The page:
So British dance music has reached its middle age, and seems to be accepting it. Shortly after The Chemical Brothers “Singles 93-03”, those other dance titans Underworld also find it timely to release a retrospective. “1992-2002” is a double best of that goes on forever. And then a bit.
If Fatboy Slim and The Chemical Brothers turned British dance music into pub rock, like my colleague Mattias Huss wrote a couple of years ago, then Underworld can be said to have turned it into arena rock. At least that’s what the big, dumb arrangements of some of their songs suggest. Now, don’t get me wrong. I’ve always appreciated Underworld. The problem is that the full length versions of their songs included here feel like they go on forever. In some cases the ten minute versions work. But some of their earliest material sounds way too corny a decade after they were produced. “Bigmouth” from 1992 is almost as annoying as The Grid’s banjo techno hit “Swamp Thing”. “Dirty” and “Rez” are better, metallic and nasty like a robot biting your leg, but frustrating in the way they feel like very long build-ups that never climax.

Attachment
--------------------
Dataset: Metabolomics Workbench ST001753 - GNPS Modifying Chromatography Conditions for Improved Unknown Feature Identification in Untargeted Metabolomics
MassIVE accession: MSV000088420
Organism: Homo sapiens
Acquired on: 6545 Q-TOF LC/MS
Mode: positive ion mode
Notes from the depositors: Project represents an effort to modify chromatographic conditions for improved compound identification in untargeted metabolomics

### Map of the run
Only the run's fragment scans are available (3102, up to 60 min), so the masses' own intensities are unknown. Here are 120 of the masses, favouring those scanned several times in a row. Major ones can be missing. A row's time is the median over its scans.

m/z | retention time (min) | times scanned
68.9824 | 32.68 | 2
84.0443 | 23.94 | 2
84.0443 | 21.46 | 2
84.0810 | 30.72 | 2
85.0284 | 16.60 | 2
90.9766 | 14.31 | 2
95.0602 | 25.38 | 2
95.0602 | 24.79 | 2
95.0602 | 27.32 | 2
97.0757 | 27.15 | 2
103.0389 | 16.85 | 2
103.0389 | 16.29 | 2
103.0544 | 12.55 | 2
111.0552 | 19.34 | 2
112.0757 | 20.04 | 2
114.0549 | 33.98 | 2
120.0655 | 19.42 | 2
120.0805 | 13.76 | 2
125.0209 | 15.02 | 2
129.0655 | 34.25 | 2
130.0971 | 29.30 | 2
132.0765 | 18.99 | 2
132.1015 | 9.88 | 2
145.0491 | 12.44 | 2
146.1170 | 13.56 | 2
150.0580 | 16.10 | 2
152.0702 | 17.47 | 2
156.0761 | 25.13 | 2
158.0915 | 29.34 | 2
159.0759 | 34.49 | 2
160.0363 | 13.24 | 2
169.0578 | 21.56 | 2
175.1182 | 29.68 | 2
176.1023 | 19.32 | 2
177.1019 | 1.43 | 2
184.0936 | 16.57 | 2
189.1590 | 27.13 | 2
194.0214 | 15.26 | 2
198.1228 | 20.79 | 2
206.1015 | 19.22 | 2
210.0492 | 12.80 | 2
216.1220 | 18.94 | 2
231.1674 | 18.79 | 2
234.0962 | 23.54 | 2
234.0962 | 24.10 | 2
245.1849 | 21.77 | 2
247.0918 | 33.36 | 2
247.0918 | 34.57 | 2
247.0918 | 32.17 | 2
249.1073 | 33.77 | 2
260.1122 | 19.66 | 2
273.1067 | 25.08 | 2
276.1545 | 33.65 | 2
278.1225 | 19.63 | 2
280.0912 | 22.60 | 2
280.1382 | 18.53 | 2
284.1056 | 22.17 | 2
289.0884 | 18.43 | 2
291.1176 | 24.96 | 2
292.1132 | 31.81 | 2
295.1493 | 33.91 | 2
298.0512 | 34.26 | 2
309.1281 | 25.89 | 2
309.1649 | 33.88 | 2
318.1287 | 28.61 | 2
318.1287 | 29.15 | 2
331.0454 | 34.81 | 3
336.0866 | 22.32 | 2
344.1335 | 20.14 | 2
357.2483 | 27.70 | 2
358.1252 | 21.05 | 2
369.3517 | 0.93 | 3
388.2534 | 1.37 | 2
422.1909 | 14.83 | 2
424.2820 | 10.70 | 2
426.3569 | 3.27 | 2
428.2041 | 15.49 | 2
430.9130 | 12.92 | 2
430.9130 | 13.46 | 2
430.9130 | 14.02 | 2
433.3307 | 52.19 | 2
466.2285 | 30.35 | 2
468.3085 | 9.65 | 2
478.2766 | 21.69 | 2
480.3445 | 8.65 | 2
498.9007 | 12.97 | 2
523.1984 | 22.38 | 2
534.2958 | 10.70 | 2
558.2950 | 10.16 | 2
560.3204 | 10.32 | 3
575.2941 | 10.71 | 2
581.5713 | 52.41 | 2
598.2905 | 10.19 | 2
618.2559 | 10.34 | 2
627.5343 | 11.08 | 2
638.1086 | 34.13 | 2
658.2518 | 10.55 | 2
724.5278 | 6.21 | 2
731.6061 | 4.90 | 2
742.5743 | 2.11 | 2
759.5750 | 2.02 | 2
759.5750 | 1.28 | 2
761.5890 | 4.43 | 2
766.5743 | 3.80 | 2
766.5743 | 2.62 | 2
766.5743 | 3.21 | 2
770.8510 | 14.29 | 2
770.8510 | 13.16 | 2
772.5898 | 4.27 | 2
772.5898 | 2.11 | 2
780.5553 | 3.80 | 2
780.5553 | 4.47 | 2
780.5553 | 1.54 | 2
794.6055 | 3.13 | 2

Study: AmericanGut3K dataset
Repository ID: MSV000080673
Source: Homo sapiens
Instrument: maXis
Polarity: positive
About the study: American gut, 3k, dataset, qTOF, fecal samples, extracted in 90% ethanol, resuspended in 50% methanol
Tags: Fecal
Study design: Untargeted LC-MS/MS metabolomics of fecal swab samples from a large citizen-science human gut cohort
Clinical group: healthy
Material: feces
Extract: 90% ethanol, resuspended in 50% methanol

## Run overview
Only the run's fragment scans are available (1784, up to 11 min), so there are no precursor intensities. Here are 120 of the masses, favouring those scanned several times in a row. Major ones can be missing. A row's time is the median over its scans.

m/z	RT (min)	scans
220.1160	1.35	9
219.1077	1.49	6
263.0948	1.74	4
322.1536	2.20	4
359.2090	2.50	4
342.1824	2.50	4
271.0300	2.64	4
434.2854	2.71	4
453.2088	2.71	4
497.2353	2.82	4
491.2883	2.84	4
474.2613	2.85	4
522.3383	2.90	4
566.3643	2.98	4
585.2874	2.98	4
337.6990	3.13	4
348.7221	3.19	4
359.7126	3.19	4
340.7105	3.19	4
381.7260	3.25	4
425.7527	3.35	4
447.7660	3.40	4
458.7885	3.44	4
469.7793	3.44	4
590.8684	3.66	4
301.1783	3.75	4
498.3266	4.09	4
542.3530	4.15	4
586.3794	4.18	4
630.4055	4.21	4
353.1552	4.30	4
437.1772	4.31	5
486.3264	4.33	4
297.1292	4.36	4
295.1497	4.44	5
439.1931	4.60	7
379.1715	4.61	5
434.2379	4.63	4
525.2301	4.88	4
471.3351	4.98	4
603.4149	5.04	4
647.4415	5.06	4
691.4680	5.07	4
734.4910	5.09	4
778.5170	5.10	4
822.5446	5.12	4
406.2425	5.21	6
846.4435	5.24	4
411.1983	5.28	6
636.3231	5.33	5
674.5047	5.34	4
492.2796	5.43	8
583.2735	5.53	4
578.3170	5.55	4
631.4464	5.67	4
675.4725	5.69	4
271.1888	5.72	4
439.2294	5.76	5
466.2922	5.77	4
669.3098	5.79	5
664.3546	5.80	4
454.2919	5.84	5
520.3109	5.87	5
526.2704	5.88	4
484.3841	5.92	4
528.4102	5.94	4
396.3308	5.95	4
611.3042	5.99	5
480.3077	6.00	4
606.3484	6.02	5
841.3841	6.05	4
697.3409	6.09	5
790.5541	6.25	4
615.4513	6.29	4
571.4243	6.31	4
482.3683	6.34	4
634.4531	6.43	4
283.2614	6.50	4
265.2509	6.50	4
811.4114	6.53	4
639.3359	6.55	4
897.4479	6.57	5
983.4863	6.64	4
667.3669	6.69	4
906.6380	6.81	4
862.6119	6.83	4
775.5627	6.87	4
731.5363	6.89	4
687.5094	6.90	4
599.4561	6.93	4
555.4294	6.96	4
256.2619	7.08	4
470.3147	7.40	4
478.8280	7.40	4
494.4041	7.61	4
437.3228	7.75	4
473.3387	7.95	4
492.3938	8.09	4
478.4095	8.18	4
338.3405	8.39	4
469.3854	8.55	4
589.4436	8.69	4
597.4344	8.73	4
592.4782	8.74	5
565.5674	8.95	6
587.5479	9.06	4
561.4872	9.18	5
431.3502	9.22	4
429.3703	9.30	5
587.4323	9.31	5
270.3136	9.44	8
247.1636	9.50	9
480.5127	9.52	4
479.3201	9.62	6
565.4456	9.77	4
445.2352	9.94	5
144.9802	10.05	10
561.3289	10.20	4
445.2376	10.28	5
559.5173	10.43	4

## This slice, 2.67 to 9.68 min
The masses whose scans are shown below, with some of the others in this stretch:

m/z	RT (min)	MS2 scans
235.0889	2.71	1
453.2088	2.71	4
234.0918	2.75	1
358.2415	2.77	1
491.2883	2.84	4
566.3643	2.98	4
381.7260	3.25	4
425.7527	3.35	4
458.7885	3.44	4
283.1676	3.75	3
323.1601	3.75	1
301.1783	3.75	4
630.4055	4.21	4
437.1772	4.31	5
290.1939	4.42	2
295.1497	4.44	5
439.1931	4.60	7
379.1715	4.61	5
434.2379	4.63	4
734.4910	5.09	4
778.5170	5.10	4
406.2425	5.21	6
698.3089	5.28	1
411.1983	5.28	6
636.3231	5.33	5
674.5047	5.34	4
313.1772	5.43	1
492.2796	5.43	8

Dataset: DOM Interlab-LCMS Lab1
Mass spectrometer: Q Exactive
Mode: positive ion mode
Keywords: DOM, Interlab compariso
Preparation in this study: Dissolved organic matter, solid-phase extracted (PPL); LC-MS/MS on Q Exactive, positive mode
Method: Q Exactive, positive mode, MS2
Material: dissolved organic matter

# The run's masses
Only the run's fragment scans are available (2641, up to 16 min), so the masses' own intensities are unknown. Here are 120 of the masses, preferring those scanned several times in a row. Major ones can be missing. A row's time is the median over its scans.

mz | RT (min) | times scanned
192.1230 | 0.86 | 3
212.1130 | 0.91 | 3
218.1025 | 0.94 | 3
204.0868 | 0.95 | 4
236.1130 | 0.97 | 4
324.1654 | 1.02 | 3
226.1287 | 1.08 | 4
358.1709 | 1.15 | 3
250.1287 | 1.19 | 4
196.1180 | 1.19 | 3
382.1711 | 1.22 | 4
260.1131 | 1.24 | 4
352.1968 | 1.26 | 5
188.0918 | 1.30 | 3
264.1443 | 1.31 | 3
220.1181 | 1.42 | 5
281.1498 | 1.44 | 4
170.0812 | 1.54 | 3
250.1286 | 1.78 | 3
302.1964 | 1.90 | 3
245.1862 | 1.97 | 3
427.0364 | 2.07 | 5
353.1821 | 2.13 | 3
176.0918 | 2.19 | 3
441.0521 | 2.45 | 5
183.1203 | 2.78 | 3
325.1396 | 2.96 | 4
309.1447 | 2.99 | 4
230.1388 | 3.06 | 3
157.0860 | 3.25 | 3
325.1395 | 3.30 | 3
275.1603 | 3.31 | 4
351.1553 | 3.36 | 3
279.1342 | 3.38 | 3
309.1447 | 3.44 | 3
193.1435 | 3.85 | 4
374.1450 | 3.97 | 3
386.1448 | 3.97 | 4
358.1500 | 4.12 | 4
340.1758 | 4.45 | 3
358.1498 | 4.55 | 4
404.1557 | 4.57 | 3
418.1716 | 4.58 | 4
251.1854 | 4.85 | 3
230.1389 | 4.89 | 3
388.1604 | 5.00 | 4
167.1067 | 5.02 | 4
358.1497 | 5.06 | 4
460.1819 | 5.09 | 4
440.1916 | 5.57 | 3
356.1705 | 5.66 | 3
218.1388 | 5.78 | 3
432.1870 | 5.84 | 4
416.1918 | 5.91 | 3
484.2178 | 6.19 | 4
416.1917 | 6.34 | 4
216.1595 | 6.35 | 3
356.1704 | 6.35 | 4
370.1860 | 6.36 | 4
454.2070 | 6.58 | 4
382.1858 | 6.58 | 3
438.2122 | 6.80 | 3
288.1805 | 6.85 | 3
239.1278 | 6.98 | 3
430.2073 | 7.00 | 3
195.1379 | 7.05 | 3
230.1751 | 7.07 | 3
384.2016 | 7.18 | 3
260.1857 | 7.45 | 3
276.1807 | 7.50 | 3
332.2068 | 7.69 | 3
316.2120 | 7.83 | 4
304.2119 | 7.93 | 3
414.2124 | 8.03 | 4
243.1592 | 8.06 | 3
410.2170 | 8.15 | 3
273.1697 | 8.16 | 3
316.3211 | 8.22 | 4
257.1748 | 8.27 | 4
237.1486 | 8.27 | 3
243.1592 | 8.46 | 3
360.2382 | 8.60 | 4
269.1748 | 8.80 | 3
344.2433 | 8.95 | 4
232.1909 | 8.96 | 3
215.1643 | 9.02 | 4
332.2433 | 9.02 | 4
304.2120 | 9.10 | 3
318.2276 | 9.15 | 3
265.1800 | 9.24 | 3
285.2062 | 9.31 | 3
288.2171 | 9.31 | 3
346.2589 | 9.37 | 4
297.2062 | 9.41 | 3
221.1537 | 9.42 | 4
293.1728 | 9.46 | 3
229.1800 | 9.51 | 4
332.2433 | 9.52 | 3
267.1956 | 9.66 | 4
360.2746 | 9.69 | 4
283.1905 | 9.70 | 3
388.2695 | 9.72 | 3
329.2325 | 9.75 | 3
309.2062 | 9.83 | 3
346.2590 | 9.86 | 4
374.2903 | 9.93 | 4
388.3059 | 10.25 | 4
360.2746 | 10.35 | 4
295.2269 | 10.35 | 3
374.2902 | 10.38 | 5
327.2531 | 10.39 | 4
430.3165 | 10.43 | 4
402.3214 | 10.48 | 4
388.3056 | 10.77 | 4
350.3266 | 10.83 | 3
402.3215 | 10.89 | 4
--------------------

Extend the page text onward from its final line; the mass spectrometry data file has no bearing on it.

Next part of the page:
I also have a problem with the way they cloak some of their tunes in suffocatingly many layers of inane ambience. “Dirty Epic” works brilliantly, since it’s not a dance track but a contemplative ambient hymn, but even dancefloor filler “Born Slippy Nuxx”, from the soundtrack to the horribly overrated “Trainspotting”, risks to disappear somewhere in a sonic fog that would be more in place on a Tangerine Dream album. Or amid the pointless neon lightshow excesses of a Pink Floyd live show.
The trilogy of “Push Upstairs”, “Moaner” and “Shudder/King of Snake” hit exactly the right spot, though. Relentlessly monotonous, skeletal and angry, they show a path Underworld should have treaded more often. A path that leads to great electro rather than to arena rock heaven/hell.